My attraction to ham radio was first sparked during the summers I spent in Cape Cod as a child. Among my favorite pastimes there were fishing, swimming, boating and many evening hours spent reading. Some of my favorite books were the Hardy Boys adventure series. I probably read every book in the series at least three times and was particularly interested in any of their many escapades that included excursions into ham radio. I spent one summer delivering newspapers to make enough money to purchase my first radio, a second-hand Hallicrafters SX-99 receiver. It cost me $99 which, at that time, was a lot of money for a 12-year-old kid. However, it was well worth it to me given the thousands of hours of fun it provided me.
Soon after buying the SX-99 I also purchased a (brand new!) Ameco code practice oscillator that included a very basic straight Morse code key. I immersed myself in code practice and the ARRL study manual for the Novice Amateur Radio License. As fate would have it, though, it would be another 35 years before I finally earned my Novice license. Upgrading to Tech a few months later and then to General in 2001 I was thrilled and honored to make my first HF QSO with a great gentleman who had taken the time to show me all around his mobile station one summer at Dayton Hamvention. Unfortunately, James Miller K8EIO became a silent key in 2004.
Once I became a General class ham I really got the bit in my teeth with the hobby. I joined New Hampshire/Vermont ARES, become a member of U.S. Army MARS in New Hampshire and later in Colorado, was president of the local New Hampshire ham radio club for a while and was active as a VEC. I enjoyed public service activities, the occasional emergency activation and many hours of training and practice for various events and emergencies.
Despite my deep immersion into ham radio, one thing that had initially enamored me of ham radio was Morse code and the ability to converse with strangers all around the world in a special code that only a few people could understand. Despite this romantic infatuation with CW I struggled for decades to improve my Morse code skills to the point that they were actually useful. I tried every conceivable book, tape, MP3, on-the-air and peer-to-peer method I could find but never progressed beyond about 5 wpm. It was a constant frustration for me and I had reconciled myself to becoming a very low-level practitioner of the skill. In 2019 I happened to read a reference to the CW Academy and searched for some reviews of this new resource. It sounded very promising and had many glowing accolades so I decided to give it a try. During the next two years I completed the Beginner, Basic, Intermediate and Advanced CWA courses and was awarded my CWops number (#3050) on November 2, 2021. It was a truly rewarding conclusion to an achievement it had taken me 60 years to realize! I finally feel like I have actually earned the title of “ham radio operator.”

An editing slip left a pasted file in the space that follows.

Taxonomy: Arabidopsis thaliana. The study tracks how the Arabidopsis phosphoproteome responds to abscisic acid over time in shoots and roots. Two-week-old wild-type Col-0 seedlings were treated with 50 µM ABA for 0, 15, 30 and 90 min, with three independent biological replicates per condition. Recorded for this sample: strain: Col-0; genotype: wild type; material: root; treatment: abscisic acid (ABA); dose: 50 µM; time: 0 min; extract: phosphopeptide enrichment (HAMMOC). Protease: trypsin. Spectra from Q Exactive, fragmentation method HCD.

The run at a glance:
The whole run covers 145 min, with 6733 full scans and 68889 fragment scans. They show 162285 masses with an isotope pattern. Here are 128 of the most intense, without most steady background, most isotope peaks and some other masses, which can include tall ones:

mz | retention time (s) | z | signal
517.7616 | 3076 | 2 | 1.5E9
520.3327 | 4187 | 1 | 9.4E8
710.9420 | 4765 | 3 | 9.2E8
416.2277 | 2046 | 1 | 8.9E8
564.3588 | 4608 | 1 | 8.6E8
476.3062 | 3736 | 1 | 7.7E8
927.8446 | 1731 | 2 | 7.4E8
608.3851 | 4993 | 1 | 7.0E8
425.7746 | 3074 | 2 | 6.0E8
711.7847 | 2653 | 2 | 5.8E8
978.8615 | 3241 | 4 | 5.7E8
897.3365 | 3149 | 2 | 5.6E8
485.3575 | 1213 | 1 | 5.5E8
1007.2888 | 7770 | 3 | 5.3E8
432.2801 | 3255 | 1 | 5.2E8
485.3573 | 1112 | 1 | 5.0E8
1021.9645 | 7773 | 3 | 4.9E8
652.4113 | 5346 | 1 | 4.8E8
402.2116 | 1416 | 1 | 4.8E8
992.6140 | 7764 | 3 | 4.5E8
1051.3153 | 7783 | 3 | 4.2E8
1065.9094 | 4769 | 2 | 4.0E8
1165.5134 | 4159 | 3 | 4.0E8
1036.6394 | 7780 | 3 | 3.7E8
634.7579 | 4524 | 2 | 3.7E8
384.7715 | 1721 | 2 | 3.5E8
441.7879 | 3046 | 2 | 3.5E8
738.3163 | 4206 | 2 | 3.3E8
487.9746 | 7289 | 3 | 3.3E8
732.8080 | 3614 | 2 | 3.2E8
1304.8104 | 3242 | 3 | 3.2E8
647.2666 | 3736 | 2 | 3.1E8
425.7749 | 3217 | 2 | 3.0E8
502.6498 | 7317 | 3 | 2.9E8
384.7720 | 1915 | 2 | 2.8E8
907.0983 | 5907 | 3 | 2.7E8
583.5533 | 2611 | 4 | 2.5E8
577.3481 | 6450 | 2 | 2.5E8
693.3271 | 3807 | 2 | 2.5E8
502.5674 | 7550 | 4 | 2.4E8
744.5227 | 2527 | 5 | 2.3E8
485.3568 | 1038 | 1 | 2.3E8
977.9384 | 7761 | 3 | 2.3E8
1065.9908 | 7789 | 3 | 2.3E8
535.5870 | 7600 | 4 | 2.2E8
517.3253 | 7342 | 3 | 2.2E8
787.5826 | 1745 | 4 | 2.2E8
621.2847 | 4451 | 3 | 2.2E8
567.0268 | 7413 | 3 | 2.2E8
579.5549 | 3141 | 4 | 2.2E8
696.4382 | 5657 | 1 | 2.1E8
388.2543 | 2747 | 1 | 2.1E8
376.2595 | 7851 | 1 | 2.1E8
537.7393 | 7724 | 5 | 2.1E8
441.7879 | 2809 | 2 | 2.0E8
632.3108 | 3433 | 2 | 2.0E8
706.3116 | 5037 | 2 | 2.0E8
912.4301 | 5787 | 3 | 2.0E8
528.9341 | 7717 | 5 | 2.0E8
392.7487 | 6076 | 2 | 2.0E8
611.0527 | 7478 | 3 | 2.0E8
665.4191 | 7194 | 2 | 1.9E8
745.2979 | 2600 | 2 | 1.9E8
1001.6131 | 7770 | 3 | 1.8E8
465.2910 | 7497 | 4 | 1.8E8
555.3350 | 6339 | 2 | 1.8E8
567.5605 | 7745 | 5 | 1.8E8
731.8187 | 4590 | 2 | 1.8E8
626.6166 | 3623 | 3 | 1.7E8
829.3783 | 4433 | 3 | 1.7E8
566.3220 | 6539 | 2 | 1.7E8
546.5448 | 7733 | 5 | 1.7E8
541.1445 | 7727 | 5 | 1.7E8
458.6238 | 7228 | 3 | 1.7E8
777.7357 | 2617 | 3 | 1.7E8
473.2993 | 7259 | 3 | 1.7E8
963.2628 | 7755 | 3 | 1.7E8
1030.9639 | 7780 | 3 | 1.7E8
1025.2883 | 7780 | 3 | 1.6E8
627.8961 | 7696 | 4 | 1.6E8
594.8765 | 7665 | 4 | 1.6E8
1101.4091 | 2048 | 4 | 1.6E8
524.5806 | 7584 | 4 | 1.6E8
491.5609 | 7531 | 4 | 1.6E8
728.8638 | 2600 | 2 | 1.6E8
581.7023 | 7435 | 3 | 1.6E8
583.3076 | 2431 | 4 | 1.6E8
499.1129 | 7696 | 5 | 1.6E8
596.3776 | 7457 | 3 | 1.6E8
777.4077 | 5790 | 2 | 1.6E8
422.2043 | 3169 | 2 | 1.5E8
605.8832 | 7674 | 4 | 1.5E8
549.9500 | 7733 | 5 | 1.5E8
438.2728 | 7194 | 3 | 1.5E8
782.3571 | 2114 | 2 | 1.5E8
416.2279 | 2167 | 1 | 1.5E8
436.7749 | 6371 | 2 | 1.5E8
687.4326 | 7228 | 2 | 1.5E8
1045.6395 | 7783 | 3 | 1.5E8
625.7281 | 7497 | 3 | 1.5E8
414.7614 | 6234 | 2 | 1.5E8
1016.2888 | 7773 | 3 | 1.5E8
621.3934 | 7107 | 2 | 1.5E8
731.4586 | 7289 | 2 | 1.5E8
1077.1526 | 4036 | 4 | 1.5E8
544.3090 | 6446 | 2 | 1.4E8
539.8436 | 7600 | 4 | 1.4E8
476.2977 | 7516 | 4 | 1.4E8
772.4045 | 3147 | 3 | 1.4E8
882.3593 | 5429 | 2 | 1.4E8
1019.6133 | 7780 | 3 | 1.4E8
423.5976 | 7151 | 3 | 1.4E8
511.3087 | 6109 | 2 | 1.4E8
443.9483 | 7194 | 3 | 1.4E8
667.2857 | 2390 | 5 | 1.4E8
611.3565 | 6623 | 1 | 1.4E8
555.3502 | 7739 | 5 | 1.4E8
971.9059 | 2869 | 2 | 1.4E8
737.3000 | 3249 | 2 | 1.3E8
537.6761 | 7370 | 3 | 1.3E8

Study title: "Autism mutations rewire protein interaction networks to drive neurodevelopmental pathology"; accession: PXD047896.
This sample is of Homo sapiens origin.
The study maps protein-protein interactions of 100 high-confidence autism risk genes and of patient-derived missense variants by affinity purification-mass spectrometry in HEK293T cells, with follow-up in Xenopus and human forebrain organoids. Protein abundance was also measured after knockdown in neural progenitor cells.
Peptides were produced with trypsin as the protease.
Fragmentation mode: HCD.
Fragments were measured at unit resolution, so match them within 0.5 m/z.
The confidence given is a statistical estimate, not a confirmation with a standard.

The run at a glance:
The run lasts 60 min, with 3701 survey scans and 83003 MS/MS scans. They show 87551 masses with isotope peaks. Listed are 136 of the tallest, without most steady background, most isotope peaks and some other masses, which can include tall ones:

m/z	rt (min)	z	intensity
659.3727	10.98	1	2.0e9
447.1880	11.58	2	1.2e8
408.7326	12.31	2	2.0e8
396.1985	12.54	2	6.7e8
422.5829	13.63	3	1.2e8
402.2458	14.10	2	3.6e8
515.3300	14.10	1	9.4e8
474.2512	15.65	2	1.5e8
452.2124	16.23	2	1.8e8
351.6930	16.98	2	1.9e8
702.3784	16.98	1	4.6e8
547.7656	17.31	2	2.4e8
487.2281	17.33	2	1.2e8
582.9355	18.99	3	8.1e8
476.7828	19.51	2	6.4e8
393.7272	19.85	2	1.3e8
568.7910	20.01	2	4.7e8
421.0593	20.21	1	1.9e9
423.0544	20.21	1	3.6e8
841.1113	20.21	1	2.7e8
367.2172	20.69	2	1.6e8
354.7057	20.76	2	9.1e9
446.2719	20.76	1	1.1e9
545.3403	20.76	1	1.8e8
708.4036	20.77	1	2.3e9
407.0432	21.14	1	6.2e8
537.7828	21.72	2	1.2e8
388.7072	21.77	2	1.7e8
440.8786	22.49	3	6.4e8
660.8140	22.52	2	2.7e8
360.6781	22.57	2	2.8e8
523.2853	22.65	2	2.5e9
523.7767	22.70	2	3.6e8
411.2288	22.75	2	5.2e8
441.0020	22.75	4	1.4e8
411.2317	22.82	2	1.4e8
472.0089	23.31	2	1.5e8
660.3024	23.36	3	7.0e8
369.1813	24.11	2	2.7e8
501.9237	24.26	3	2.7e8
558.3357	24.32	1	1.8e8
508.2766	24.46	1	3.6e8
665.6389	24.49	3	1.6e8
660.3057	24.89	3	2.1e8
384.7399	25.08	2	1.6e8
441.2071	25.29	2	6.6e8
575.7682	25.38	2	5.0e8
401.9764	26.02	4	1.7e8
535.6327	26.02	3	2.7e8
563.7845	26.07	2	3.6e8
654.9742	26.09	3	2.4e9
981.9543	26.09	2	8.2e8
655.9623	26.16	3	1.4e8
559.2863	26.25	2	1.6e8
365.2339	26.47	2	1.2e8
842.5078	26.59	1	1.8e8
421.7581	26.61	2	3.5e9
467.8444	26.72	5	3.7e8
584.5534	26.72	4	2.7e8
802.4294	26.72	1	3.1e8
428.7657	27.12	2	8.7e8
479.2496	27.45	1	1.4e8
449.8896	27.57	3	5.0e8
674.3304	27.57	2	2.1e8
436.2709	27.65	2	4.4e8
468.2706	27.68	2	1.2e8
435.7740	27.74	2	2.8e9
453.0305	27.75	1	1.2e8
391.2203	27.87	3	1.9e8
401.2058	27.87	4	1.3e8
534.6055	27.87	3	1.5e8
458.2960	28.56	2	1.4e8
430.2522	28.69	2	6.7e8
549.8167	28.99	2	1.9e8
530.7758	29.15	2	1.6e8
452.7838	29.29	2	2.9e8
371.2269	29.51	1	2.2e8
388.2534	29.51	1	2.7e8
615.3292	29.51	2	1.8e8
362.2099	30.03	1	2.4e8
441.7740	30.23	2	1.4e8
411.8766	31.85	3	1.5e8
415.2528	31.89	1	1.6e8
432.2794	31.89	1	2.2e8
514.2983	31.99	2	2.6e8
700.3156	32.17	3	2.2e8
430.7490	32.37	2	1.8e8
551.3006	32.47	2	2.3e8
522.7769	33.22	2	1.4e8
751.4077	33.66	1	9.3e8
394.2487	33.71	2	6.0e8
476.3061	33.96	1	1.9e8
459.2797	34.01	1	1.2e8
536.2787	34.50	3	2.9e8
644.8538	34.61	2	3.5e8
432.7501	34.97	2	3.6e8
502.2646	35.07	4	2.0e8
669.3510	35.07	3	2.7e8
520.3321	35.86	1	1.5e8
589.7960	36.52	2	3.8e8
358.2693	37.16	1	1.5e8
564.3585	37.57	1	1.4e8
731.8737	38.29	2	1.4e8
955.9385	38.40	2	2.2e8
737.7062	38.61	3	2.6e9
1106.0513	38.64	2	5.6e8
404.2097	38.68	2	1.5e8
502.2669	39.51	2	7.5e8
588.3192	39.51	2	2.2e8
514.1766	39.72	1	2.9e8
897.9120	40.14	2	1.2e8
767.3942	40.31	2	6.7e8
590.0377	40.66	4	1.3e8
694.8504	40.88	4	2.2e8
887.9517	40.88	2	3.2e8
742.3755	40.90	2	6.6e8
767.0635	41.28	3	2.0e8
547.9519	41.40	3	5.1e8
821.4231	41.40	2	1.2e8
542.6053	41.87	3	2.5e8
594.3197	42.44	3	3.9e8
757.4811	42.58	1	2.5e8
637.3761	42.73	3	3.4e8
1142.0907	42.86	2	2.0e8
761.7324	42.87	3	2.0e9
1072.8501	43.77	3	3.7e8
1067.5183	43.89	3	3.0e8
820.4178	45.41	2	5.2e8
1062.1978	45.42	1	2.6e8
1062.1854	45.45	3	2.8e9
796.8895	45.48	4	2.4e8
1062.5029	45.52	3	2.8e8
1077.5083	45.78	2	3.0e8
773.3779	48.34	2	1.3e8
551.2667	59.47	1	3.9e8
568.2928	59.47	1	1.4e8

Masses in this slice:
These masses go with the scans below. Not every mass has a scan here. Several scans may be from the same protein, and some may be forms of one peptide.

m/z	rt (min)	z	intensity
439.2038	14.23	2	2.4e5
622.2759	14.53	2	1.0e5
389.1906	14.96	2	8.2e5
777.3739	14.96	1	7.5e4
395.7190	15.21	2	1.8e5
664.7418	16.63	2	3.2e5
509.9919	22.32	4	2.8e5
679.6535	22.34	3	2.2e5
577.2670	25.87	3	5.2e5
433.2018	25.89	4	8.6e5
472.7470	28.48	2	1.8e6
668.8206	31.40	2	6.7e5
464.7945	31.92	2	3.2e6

Today I have become something of a “CW snob.” Although I have microphones for most of my rigs, none of them have been used in two years. I don’t expect to be using them much in the future either except in special cases or for special occasions. Many people have helped me to realize my goal since I joined the ranks of CWA students including instructors, assistant instructors and fellow CWA students. I am more grateful to all of you than I can say. Without you I would still be struggling with my fruitless endeavor to master the skill of Morse code. I appreciate all of you more than I can say. I would like to especially thank Buzz Turlow (AC6AC), my instructor in the Advanced class, for his patience, insight, wisdom, good nature and commitment to myself and all of his CWA students. Buzz was the constant encouragement I needed to press on when I felt overwhelmed, inadequate or simply fatigued. His constant support and unfailing faith in my ability to improve my skills pulled me through those times when I was tempted to admit defeat. He did not let that happen and I am truly grateful for his refusal to let me fail.
I am honored to be accepted into a group of hams who are truly exceptional people. I am proud of my accomplishment and will also be grateful to those who have helped me along the way. I look forward to chatting with many of you on the air . . .in Morse code, of course!This biography is what appeared in Solid Copy when the member joined CWops.